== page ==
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In memory of San Francisco Mayor Ed Lee

Andy Serwer
Editor in Chief

I woke up this morning, opened Twitter and learned that San Francisco Mayor Ed Lee, 65, passed away overnight. It was a shock, not only because he was relatively young, but also because I knew the Mayor a bit. We’re both alumni of Bowdoin College—he’s class of ’74, I’m class of ‘81—and we’d met a few times over the years. In 2013, I was asked to profile him for a cover story in the Bowdoin College Alumni Magazine.

Lee was a thoughtful guy who didn’t so much make crowds go wild as much as he led by quiet example. He had a tremendous following in the tech community led by godfather VC Ron Conway. Twitter co-founder Biz Stone and Marissa Mayer, former CEO of Yahoo (my old boss) appeared, along with other luminaries in this “Too Legit Too Quit” campaign video—starring MC Hammer!—from 2011.

While Silicon Valley was always home to the tech industry of course, Lee helped bring tech companies like Salesforce, Twitter and Square to San Francisco proper. Though some criticized him for not fully addressing the homelessness problem in the city and its runaway housing costs, most citizens of the City by the Bay have fond memories of Ed Lee and will miss him. As will I.

Lee, the first Asian-American mayor of a major city has an unusual biography, which you can read about in my profile, which begins below:

“Some five hundred volunteers at a help-the-homeless day in San Francisco line the bleachers of the Bill Graham Civic Auditorium. They’re listening to the mayor of their city, Edwin Mah Lee give a speech, and they’re absolutely rapt — which is a bit surprising because Lee’s remarks seem to be perfunctory. In a speaking style about as fiery as Bob Newhart’s, the mayor talks about the need for compassion and equality, and also about jobs and growth. Pretty standard stuff.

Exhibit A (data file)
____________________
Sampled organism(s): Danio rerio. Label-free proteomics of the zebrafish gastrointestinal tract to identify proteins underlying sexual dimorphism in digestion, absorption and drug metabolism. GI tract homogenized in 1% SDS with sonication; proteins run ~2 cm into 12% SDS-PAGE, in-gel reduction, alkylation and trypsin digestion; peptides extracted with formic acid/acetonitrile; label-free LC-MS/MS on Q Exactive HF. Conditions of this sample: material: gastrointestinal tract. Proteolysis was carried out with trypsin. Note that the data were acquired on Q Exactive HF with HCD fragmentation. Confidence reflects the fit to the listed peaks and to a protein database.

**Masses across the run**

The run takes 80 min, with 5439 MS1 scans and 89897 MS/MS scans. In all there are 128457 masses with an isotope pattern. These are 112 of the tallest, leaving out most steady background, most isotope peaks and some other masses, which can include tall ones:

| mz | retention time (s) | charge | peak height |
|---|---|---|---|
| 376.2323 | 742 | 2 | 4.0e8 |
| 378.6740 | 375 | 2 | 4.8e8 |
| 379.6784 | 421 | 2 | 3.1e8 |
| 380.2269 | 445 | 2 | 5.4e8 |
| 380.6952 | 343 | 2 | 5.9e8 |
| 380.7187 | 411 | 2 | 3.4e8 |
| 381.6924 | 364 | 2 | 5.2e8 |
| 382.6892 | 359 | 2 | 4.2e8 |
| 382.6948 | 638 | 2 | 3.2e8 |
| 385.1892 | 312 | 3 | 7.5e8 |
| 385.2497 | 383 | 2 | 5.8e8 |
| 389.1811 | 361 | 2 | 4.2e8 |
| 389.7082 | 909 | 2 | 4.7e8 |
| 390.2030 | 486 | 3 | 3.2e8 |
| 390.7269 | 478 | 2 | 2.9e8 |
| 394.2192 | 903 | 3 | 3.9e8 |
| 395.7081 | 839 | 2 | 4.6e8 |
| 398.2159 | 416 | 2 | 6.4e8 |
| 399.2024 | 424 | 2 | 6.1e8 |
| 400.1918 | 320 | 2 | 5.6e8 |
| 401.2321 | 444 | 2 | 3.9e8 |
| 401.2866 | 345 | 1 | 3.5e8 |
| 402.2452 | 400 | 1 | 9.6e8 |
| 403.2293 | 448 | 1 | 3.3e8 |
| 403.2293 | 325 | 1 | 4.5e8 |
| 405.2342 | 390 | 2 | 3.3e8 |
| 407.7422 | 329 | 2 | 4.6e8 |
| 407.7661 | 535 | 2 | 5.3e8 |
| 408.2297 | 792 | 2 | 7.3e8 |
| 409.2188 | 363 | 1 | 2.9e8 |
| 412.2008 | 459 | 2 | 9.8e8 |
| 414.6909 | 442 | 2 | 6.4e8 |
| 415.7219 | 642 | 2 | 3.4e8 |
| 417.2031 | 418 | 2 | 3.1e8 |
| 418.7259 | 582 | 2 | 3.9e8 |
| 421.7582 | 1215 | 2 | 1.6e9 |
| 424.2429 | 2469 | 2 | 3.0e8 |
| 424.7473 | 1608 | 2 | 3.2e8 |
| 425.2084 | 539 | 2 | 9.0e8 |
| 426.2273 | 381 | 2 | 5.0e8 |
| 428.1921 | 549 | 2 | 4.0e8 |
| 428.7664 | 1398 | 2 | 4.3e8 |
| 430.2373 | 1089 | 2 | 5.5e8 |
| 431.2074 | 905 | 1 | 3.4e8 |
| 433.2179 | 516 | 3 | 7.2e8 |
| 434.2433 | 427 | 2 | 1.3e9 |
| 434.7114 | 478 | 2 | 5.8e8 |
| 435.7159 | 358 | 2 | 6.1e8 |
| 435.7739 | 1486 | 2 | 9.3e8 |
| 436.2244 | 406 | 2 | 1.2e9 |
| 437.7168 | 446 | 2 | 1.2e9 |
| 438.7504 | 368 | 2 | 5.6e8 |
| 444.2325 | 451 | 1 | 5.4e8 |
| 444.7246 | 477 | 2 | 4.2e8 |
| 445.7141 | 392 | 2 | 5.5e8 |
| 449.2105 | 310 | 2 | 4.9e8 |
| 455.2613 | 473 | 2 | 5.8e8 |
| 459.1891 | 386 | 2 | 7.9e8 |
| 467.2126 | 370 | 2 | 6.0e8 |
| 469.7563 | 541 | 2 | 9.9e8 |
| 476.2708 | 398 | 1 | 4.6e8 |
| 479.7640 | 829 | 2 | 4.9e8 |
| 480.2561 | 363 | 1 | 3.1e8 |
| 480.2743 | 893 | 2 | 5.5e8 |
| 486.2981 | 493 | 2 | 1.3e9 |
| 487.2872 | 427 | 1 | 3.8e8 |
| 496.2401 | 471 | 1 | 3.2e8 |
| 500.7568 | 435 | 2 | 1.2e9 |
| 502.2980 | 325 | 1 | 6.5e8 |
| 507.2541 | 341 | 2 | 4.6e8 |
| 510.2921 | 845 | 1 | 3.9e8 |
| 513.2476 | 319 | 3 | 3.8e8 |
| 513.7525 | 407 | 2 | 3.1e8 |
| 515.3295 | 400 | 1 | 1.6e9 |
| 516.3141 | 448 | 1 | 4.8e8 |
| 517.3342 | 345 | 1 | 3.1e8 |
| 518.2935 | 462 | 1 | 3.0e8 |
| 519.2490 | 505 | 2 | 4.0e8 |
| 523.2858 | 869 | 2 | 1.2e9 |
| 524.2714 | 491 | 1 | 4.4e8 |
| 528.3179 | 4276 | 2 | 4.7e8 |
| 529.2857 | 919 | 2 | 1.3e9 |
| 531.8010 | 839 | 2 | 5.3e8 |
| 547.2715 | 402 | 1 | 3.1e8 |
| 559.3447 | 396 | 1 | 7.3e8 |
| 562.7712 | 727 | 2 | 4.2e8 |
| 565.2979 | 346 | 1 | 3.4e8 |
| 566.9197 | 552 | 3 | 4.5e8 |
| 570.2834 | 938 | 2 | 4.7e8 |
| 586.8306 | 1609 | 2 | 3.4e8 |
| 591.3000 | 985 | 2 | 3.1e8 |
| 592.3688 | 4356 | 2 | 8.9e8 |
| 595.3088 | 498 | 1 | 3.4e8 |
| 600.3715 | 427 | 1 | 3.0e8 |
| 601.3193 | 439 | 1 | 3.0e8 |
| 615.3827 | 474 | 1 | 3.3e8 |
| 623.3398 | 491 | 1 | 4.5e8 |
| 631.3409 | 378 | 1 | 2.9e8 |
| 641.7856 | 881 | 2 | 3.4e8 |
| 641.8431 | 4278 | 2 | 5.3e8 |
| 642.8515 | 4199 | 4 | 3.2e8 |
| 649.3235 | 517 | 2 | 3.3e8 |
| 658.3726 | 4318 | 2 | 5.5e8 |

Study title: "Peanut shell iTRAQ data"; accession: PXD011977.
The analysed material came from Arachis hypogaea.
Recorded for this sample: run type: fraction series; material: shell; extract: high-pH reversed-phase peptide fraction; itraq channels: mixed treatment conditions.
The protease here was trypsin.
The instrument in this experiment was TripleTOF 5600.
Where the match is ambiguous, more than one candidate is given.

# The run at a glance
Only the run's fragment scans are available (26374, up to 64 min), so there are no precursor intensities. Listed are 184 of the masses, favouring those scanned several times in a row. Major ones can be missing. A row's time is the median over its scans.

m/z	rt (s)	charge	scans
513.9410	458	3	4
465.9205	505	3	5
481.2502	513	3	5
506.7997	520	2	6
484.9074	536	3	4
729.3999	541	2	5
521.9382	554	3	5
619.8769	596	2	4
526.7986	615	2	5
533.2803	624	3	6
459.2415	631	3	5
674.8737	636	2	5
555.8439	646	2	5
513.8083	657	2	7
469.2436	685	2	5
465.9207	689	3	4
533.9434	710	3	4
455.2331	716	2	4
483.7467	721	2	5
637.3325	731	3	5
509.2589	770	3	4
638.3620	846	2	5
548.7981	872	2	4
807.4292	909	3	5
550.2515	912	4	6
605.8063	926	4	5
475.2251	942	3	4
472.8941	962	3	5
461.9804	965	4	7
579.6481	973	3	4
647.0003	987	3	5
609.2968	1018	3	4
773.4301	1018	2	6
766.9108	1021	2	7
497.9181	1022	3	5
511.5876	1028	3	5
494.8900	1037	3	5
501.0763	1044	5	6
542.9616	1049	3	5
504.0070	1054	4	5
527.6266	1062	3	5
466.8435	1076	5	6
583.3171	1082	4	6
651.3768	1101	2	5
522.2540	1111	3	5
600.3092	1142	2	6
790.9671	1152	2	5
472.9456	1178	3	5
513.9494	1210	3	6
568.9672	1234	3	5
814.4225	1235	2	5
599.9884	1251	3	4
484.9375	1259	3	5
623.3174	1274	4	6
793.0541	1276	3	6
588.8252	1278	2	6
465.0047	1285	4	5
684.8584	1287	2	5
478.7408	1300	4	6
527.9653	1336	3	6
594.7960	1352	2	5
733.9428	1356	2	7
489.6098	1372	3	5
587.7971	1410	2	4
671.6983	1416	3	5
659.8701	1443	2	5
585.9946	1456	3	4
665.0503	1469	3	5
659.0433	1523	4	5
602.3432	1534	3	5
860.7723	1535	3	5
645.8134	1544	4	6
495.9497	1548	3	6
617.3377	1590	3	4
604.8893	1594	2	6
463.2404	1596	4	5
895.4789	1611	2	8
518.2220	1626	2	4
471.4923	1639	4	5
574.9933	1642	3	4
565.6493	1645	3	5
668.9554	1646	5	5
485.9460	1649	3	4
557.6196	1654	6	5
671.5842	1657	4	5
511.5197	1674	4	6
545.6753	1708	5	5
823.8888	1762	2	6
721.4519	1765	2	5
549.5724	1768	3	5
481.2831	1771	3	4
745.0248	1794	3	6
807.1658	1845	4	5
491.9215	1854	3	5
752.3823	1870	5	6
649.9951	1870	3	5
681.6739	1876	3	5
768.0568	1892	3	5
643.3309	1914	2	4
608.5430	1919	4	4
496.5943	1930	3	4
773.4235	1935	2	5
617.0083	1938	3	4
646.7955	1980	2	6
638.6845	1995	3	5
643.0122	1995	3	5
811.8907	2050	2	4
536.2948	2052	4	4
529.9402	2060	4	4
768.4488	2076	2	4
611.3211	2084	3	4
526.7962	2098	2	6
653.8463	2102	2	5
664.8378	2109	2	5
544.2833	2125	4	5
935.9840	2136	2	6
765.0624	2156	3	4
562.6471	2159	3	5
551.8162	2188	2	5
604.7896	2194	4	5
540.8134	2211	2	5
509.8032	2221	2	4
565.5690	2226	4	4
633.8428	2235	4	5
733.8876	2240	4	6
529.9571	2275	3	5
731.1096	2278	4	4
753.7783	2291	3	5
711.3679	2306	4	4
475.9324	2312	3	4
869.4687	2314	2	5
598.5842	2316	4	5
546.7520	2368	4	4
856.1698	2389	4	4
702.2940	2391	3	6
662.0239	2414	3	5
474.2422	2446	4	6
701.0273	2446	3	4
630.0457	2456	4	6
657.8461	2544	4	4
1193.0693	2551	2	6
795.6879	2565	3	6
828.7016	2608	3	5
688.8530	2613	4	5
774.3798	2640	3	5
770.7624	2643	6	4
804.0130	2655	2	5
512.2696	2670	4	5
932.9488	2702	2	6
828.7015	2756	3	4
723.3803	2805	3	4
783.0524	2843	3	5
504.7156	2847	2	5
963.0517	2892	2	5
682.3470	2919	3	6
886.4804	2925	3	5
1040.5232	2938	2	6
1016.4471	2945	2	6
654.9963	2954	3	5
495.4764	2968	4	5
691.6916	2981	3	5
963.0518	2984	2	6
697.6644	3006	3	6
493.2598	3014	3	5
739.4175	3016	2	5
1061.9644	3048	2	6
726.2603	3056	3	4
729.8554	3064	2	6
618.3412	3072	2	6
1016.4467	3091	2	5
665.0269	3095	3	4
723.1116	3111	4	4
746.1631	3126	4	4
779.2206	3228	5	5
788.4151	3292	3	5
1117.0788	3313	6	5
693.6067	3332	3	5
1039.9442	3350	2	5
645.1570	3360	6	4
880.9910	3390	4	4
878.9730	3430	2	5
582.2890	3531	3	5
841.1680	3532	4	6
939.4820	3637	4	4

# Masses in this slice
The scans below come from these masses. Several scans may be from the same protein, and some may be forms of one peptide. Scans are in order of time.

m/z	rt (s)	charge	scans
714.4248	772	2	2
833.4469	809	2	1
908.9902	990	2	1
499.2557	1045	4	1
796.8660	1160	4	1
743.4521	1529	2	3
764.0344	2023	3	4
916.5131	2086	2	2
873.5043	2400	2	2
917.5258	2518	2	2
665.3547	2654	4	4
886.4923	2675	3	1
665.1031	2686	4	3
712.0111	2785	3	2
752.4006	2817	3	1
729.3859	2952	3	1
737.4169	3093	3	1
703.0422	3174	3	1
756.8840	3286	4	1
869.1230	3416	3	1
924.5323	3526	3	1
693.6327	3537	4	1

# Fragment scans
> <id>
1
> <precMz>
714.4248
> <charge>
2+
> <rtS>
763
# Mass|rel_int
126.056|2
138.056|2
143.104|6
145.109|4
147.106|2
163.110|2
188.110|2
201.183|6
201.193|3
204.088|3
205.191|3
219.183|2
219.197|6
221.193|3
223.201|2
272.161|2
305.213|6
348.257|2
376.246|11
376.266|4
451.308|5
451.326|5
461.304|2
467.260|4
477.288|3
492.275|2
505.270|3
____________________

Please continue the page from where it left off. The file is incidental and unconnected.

And neither does Ed Lee cut a particularly impressive figure. He’s around five feet, five inches with medium length silvery hair, and sports a non-descript suit. He has a bit of a paunch from eating too much of homemade casseroles like his “No-longer secret Poongaloong.” (See recipe here.) His trademark mustache is restrained. As for his glasses, well maybe they were stylish when he was back at Bowdoin. Maybe. And yet, reflected in his eyes are five hundred faces hanging on every word.

Why is that?

To answer that question you have to understand how contemporary American history and a remarkable personal story brought this man and this city together.”

Story continues at Bowdoin.edu »